Underbelly • 1 September 2012

Ladyboys of Bangkok 1

The white tents of Denver airport showed up again, in Edinburgh. They're pitched in the Meadows in the middle of town, and home to one of the Fringe Festival’s naughty shows: The Ladyboys of Bangkok. For this past moon cycle, I’d pass each morning at 4, walking .8 miles north through the city to practice. The circus lights outside the empty tents would still be on… very Lost Boys. Those lights bounced off the peaked tarps, and the first sun from out over the Atlantic outlined the cragged dome of Arthur’s Seat.

There is a north-south promenade bisecting the Meadows, and a white line down its center. Pedestrians on the west, cyclists on the east. But at four in the morning during Festival, it was just me and couple dozen sweet, dancing drunks.

One morning was quiet: just me and another guy. He entered the top of the promenade as I entered the bottom a quarter-mile away. Under the lights, I could see him weaving. Like a drunk driver attempting to follow the white line down the road, his lurching made a helix. So I walked the line, shushumna to his pingala; me north to the shala, him godknowswhere. I was loving this order-chaos dance, but as we neared each other, he tripped over his heel, spun in a circle so that his canvas raincoat flapped like a sail, and then gently laid down in savasana. Then he moaned: Oh noooo ohhhhh noooooo ohhhh noooo. He was semiconscious, his breath deep, when I passed. Good place to sleep it off.

Further north, at the end of the commute, there is an inflatatable, upside-down cow udder. Like a bouncy-castle, but purple and enormous. It sits at the center of Bristo Square, the geographic heart of the Festival. There is an granite Benedictine church-hulk on the north side of this square: its monks have released the old rituals and given the space over to spirituality by other means: upstairs, a “wet” refuge for drunks who won’t go off the sauce, and in the basement, the yoga shala. And below that, I suspect by way of Patanjali’s methods, are layer upon layer of my ancestors' bones.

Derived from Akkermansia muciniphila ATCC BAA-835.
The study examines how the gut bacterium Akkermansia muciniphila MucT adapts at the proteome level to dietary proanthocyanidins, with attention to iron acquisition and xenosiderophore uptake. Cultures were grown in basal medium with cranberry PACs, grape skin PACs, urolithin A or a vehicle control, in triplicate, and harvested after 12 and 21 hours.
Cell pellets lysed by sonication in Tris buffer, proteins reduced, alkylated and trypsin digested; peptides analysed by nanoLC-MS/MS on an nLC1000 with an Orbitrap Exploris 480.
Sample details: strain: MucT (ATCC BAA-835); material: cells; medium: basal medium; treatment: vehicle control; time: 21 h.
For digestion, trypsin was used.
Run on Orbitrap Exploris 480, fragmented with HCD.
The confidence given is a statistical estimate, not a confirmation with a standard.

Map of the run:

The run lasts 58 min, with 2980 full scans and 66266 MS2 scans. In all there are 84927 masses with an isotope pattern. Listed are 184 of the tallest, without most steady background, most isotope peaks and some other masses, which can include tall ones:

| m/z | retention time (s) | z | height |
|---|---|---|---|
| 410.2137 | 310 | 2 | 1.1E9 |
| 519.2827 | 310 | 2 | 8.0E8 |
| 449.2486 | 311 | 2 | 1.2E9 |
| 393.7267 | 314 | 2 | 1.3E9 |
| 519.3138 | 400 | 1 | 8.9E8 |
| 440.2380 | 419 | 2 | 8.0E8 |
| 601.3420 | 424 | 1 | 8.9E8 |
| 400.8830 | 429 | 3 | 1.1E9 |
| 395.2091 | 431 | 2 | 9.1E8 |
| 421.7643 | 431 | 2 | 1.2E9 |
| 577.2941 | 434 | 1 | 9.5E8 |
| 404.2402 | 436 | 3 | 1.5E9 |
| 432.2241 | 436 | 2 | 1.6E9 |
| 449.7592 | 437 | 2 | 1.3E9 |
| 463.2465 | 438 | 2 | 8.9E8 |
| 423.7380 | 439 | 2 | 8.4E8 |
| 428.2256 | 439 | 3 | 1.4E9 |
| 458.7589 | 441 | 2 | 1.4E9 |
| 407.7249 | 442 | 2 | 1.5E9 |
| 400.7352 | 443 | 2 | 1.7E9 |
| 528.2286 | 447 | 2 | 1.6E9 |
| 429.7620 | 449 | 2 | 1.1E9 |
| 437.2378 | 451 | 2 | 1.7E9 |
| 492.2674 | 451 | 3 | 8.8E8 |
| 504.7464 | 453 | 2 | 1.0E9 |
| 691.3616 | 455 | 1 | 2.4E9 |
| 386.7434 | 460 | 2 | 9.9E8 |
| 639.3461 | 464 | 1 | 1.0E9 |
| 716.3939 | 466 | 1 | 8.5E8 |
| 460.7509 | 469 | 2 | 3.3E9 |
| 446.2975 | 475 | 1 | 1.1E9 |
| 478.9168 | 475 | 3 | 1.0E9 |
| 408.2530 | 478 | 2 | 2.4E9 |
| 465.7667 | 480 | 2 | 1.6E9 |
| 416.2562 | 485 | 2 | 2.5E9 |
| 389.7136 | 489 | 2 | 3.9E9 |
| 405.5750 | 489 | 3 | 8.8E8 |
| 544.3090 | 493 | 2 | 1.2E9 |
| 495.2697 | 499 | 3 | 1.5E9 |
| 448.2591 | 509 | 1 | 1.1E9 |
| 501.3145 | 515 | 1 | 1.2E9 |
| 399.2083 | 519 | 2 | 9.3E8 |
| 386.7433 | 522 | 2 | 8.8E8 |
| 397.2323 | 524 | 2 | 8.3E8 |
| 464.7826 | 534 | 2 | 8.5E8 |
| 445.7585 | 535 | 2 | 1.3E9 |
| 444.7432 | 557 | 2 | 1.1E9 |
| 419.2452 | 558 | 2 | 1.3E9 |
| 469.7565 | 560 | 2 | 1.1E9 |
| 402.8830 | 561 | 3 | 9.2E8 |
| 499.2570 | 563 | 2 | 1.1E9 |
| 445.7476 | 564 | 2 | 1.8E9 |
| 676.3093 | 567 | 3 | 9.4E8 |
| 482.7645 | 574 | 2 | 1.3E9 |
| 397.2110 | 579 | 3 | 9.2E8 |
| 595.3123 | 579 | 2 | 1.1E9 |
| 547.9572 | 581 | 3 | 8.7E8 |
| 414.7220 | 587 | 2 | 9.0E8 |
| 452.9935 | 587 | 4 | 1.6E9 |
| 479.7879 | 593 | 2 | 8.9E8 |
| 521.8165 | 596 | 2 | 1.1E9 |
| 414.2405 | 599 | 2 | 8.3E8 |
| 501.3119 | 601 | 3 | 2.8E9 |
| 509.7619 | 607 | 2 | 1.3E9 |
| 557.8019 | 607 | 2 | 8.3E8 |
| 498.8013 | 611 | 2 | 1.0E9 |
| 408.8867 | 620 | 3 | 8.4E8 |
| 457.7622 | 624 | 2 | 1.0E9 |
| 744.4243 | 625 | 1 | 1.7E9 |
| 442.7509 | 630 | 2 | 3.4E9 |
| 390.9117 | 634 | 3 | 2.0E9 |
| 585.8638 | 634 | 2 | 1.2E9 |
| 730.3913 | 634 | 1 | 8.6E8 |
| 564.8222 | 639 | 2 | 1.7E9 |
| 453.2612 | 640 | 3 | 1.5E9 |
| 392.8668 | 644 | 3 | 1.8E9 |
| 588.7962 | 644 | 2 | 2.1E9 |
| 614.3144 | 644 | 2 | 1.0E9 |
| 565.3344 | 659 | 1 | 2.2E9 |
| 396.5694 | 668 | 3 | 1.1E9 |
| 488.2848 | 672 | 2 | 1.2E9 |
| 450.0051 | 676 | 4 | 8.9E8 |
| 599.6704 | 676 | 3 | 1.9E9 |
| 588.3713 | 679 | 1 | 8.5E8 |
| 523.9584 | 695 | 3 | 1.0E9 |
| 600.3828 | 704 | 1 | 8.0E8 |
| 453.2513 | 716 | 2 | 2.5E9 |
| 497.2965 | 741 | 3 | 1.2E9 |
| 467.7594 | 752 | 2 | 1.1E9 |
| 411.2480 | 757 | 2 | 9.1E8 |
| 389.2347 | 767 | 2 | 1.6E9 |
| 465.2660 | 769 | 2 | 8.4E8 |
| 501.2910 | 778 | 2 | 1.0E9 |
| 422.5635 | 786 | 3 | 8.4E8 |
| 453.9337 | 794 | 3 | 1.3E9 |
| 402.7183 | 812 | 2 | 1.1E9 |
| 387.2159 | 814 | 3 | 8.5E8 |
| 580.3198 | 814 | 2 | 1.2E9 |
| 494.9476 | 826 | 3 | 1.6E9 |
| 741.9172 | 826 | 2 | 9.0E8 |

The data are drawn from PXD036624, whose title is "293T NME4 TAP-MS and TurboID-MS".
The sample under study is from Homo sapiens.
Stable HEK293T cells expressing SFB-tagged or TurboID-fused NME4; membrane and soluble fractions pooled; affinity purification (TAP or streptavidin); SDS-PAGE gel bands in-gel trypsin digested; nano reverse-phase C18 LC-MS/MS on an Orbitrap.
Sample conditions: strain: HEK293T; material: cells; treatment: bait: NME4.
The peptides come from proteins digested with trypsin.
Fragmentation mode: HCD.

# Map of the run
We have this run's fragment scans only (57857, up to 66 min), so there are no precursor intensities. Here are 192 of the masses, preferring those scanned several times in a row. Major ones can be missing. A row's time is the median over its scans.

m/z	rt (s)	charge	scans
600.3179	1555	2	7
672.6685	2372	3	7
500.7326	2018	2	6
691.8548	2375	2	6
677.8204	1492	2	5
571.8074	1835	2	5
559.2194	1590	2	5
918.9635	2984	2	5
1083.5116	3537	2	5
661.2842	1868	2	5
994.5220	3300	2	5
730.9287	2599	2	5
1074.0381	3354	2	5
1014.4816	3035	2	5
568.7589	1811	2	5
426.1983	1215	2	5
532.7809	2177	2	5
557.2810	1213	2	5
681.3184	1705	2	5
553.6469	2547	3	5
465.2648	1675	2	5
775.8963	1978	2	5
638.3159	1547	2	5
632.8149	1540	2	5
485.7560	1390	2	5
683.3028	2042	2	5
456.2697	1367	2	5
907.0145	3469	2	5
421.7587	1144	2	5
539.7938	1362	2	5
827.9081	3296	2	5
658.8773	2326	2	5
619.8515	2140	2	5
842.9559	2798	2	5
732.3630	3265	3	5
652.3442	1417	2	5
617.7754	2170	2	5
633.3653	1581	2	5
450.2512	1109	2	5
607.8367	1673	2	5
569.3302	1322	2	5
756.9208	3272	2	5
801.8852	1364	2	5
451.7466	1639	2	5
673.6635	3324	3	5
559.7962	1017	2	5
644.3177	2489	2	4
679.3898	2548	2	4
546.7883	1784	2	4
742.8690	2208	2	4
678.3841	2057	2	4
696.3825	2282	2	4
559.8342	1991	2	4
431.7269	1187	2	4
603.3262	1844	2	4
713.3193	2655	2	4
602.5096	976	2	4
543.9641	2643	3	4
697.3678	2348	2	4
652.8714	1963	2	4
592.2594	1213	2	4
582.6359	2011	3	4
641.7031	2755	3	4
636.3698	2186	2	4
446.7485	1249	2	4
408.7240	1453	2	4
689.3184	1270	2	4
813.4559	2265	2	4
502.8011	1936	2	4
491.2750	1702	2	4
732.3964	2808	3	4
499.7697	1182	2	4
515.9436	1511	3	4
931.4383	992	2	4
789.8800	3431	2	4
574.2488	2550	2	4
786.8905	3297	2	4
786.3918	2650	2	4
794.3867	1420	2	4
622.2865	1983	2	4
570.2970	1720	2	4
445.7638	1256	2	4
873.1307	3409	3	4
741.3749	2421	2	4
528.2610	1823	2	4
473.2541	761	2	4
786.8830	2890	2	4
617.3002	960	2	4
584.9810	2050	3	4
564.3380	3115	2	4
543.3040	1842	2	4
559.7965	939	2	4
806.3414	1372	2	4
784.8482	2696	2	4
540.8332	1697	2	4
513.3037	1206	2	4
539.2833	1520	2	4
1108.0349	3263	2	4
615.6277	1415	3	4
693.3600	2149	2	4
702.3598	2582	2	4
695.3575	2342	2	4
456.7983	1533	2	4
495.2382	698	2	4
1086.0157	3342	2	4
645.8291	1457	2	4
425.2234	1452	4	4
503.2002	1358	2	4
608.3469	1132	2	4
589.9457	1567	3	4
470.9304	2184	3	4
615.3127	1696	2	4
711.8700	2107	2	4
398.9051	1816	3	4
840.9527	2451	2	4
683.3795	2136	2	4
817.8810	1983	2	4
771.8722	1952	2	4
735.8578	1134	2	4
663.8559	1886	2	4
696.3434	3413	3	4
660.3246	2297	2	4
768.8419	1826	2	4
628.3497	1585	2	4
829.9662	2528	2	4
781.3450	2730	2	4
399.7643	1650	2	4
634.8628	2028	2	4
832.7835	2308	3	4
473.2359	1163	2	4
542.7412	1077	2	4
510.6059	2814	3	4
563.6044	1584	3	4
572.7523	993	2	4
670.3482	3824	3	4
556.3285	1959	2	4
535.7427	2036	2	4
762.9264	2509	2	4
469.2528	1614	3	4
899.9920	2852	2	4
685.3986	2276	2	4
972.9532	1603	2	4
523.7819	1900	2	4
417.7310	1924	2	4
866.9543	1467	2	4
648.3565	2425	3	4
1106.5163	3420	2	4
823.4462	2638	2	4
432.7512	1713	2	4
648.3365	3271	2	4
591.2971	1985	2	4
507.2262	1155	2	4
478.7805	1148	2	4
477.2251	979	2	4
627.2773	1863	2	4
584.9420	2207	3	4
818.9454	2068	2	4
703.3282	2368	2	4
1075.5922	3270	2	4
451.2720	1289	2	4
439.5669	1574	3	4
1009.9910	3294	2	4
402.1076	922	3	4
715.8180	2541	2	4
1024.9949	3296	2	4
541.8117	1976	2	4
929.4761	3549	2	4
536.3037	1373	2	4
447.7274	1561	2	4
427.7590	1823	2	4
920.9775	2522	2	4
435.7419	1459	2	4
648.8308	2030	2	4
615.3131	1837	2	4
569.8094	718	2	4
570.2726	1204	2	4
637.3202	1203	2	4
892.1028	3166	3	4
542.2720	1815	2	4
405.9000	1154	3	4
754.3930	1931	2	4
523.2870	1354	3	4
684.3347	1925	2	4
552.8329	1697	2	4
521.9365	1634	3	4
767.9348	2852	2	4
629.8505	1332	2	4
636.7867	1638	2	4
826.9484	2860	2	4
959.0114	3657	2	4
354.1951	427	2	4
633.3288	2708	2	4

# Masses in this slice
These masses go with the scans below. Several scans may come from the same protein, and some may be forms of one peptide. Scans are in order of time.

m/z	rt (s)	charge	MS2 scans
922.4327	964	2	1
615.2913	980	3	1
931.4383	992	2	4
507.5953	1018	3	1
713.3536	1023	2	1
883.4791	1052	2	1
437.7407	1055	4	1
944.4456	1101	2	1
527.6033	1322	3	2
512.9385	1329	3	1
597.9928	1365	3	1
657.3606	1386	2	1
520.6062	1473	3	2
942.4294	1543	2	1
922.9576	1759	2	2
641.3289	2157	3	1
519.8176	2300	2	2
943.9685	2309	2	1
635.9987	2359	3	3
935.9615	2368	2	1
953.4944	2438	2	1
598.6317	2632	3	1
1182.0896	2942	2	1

This whole zone of the city is called The Underbelly, in reference to the historic Cow Gate at the bottom of the next cobblestone hill. It took me two Festivals to understand that the giant purple bouncy castle was an udder, and that according to this metaphor we are all walking around on the belly of a gigantic tipped-over cow.

But since my first visit last August, I’ve called this shala—like the now defunct AYSF in The Haight—The Belly of the Whale. Jonah meets Matsyendra. Practice in that vestibule is hot and safe and honest. And, being a refinement process, said practice steeps in itself and finally gives more energy than it takes. There is a sort of purifying, attractive heat radiating out from that place, moving up, moving down, moving out. As above, so below.

For this intensive, the planners called our workshop Practice in the Belly of the Whale, and in the evenings I taught on Pratyhara. Sense withdrawal is not the self-denial we post-Puritans can misunderstand it to be, but a ripening ecstasy of reversing the ever-seeking senses to the inside. Imagine you had two ear trumpets, and two eye searchlights, and so on, so that you could suck your perception inside your bodymind and delight in the yoga of your subtle and subtler selves.